Friday, October 14, 2011

Tablet Weaving Angst

You may recall my original pattern for a brocaded pair of garters, using a weaving diagram from Il Burato:

I did a small repeat of the pattern in the silk months ago and haven't touched it since because the pattern, to my mind, wasn't working the way that I wanted it to.  Most of the lines were too narrow, the blue tails didn't read well, and the flowers were overly complicated and frail.  Brocading really seems to work best with strong diagonal lines of 2 threads or greater, which meant that the backs of the birds were reading very well (I loved how that part was turning out) but the rest was just kind of blah.

So, after looking at it in my apartment for months, I'm finally trying to come up with solutions.  The benefits of brocading are in its flexibility.  I can start over at any point with a completely new design if i so chose.  I started by strengthening some of the lines on the magpie and making the whole outline black instead of black and blue.

Then, I played around with the idea of taking out the 3-flower motif completely, as it had the thinnest lines and had more complication than I was really willing to put the effort into as a result.  The resulting bird-small flower-bird was too bottom heavy to use on its own, so I tried a bit of inverted tiling:

I thought I'd love this, but I merely like it.  It has nice strong diagonals, but I found I missed the larger flower motif.  So I tried to fill out the design a little more, while not making it quite as compact since that was making the weaving process with two colors difficult.  The results:

I think this might work.  There is a lot more white space (re: space I don't have to weave) which makes it a little simpler while still maintaining most of the integrity of the original design  Several of the lines are thicker to keep it from being so frail.  I won't really know until I start weaving it, but I'm hoping this will be a winner.

I'm also considering playing around with having a thicker line of brocading thread by waxing and doubling up the black and blue strands so they'd act a little more like a ribbon and better fill the space.  I'm searching for my motivation to do so, but it'll come.  Hopefully.

Wednesday, October 5, 2011

Petticoat Bits

Since I was working on a few updates anyway for the ACC, I'll go ahead and explain some of my documentation for the petticoat, as well as a few detail shots that I took today.

In my prowl looking for extant garments, I was elated when I found this beautiful painted cotton petticoat in my search of "1500-1600" in the V&A collections, but I'm convinced that 1570 as the starting year is incorrect or possibly even transposed (as in, it should read 1750).  The East India Company stamp indicates 17th century at the absolute earliest, and the design bears something of an 18th century aesthetic.  Nevertheless, Laura Mellin's instructions on making a 16th century petticoat produced a remarkably similar garment, so I'm willing to think that the basic nature of this item (hopefully) indicates some common lines of construction through time.  It's made in four panels and totals 4x my waist measurement along the width.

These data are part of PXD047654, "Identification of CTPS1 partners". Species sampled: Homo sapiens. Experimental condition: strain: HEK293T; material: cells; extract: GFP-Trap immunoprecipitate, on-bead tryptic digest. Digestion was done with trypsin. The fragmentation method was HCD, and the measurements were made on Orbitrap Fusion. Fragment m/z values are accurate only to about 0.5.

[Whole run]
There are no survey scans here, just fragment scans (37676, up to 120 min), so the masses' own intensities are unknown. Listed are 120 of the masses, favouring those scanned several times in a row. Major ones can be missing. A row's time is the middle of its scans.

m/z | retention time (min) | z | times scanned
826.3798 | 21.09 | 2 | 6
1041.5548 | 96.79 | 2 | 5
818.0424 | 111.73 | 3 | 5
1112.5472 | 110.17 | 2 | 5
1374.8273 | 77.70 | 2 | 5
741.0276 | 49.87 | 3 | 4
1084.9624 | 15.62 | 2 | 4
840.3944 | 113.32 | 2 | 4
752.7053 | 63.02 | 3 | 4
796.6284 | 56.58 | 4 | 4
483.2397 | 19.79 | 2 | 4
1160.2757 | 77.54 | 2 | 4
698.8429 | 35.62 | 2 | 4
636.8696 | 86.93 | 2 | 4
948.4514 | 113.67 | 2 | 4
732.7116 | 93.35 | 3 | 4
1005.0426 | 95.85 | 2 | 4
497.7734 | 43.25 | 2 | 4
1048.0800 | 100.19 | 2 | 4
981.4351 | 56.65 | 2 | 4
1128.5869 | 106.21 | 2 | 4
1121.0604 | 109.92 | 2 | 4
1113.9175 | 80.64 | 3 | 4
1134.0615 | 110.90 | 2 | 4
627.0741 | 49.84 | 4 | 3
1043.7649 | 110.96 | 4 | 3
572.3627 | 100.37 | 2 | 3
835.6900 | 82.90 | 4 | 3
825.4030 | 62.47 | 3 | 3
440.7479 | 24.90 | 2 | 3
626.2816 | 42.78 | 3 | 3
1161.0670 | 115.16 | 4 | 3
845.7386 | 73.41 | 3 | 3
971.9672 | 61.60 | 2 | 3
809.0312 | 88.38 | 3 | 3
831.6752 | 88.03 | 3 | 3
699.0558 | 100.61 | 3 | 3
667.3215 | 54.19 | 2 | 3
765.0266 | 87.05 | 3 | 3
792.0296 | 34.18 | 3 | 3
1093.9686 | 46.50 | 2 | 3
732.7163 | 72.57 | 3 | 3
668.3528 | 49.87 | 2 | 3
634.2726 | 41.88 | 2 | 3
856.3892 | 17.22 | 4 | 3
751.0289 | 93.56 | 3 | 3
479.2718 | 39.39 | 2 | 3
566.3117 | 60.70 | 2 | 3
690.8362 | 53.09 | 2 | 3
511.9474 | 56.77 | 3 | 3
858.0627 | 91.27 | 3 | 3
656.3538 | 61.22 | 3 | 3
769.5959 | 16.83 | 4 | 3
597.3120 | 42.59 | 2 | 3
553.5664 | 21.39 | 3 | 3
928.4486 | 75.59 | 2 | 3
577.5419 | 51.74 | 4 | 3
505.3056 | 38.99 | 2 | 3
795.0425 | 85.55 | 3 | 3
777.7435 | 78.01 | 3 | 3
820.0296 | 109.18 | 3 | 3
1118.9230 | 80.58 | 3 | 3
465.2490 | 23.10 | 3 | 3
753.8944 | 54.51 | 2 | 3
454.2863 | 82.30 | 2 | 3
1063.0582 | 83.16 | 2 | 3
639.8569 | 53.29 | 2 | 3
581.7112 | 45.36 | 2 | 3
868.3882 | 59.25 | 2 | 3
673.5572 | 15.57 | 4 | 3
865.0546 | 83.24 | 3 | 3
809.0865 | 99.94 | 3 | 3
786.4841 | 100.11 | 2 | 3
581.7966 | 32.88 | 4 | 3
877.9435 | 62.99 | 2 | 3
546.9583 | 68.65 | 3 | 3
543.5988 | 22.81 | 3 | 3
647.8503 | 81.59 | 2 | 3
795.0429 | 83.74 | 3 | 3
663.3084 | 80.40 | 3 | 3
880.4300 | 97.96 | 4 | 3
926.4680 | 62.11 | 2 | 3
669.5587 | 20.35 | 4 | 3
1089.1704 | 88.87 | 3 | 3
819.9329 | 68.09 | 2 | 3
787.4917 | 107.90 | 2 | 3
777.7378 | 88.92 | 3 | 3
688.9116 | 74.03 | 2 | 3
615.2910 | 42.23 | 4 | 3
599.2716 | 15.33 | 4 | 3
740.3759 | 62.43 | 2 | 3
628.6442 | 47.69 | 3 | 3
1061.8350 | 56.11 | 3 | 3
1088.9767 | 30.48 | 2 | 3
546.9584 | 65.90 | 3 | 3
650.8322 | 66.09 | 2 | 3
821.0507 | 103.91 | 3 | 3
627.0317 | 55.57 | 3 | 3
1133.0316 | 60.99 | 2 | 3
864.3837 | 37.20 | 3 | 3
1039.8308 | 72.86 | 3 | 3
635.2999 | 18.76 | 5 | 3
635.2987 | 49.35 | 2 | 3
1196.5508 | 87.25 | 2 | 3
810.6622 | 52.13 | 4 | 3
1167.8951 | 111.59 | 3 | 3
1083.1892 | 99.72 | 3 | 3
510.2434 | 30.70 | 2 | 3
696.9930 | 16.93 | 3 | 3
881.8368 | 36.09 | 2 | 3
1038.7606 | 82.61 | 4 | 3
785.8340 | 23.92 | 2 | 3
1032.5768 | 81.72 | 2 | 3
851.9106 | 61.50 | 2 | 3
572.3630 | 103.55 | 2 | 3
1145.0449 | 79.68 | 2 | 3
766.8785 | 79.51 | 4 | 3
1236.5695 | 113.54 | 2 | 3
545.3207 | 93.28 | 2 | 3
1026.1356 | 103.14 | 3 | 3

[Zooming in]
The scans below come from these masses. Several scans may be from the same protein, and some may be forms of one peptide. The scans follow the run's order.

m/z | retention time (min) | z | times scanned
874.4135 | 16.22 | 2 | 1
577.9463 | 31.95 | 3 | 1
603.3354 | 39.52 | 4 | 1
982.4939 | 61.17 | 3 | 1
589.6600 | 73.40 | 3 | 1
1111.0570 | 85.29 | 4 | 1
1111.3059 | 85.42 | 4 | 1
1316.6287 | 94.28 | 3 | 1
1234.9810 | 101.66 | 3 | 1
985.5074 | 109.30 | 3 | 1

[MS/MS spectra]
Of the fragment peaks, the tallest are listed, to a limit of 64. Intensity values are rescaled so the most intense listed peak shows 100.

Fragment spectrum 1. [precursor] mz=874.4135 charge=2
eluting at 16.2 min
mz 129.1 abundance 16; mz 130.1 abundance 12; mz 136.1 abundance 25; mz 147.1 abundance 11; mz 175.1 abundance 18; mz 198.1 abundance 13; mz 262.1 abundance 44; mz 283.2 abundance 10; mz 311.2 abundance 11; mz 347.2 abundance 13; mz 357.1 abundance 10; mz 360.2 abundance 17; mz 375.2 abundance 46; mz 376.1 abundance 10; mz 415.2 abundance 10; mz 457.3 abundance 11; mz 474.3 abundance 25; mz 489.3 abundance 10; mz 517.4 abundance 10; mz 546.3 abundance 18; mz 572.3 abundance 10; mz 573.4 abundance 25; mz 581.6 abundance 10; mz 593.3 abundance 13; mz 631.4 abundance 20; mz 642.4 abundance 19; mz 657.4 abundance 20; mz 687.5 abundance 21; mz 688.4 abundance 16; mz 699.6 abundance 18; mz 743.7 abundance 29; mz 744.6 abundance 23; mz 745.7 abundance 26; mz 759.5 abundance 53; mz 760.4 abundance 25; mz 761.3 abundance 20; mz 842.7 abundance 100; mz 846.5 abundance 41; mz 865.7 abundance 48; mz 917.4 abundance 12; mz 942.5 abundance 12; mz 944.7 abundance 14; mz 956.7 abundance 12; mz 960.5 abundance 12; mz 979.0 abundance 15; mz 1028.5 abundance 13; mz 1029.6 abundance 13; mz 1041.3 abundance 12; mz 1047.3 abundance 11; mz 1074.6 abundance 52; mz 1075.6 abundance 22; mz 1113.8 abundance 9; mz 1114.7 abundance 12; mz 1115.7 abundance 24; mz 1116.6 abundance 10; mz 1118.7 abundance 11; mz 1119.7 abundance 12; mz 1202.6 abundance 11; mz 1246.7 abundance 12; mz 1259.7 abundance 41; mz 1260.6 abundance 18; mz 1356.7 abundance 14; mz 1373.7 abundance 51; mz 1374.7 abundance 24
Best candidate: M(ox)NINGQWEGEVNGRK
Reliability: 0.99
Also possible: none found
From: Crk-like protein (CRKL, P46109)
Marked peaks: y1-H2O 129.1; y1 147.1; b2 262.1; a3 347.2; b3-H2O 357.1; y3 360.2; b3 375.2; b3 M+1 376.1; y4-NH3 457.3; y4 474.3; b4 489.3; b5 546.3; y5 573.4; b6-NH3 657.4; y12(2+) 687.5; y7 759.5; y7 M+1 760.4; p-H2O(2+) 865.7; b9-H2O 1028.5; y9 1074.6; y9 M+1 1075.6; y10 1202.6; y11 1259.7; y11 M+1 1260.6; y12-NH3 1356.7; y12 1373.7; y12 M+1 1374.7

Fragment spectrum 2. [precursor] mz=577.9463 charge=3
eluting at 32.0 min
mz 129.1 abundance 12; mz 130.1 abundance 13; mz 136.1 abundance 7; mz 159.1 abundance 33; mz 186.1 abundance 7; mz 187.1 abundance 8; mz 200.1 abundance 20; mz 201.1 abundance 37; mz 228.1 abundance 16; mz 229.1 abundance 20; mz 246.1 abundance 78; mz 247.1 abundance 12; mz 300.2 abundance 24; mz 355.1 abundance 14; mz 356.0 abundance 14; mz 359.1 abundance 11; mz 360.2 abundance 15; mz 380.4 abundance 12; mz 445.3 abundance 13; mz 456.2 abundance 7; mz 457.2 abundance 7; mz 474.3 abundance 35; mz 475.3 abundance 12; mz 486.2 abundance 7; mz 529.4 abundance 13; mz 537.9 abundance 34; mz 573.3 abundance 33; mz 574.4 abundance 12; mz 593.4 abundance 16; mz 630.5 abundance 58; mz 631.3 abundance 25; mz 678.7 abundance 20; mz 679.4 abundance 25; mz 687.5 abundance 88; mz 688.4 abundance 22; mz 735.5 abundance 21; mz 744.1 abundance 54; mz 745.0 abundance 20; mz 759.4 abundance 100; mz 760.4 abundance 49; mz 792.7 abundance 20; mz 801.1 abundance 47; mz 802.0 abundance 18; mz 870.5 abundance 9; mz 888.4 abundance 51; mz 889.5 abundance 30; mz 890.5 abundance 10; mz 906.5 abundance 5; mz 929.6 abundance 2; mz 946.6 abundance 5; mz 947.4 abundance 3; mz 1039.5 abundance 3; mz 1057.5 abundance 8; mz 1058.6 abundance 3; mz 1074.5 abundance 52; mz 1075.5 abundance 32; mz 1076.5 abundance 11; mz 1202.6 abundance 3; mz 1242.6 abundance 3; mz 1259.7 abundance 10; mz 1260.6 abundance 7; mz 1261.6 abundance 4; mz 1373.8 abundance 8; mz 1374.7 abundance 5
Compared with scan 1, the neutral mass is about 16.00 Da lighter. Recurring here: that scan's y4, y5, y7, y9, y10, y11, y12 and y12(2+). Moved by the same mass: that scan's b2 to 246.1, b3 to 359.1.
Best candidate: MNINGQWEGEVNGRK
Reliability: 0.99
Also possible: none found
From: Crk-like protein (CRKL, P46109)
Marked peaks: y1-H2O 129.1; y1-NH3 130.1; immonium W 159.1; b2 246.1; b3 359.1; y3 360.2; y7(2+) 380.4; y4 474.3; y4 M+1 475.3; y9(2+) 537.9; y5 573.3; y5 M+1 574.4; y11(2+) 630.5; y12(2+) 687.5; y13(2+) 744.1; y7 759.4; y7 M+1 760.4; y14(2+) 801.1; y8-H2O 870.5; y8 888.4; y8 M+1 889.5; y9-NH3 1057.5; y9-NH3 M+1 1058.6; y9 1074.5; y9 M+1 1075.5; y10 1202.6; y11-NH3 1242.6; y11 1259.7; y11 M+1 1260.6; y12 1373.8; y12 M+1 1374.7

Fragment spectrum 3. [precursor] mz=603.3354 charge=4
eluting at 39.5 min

My cartridge pleating has no gathering stitches -- don't ask me why, but I was just too paranoid about lining them up well to even try that technique.  Instead, I marked a small hash mark every inch on the skirt and every 1/4 inch on the waistband, and used that as a guide as I whipstitched it together.

The seams and hem were all done by machine, with the gold silk guard covering up the line of stitching at the hem.  I was paranoid about having an overly wobbly line on the guard, so I pulled a thread in the fabric of the skirt for the top edge.  It was kind of a nightmare to follow, but it did end up nice and straight as a result.

Monday, October 3, 2011

ACC: Petticoat Bodies

Just to show that I can in fact take a hint, I finally got motivated to wear my new petticoat bodies to fighter practice and take a few mug shots next to the gym.

Now for me to nitpick everything wrong with it:

The petticoat ended too big around the waist so it's sagging a bit, but it only needs a a few extra eyelets to pick up the slack.  Doing all of the eyelets to match the ones on the tabs is looking mighty tempting, just for the potential for cute little bows all around the waist.

 Also, because of the eleventh hour necessity to split it up the back, the bottom of the backmost tabs are taking way too much strain and so can't lace well.  It's kind of my own fault for having such a dramatic bit of shaping at the side back seam, but it doesn't effect the overall look too much.

Those issues aside, I am tickled to death with how it turned out.  It is exactly what I envisioned when I put the two fabrics together.  I wore it for the better part of the afternoon and there were not any screaming comfort issues.

Also, at two years after I'd finished my lovely embroidered coif, I finally have an excuse to wear it.

 As much as I love the attack laurel coif patterns, I have to admit that they are really big on me.  My hair's long but fine, so my only hope for tying it on was to do two braids over the top of my head to give the cord something to pull against.  It worked pretty well while the knot in the cord held, but it was too slippery (it's my silk tablet woven hairtie) to stay in long-term, and after a few attempts and the pictures I just stopped bothering with it.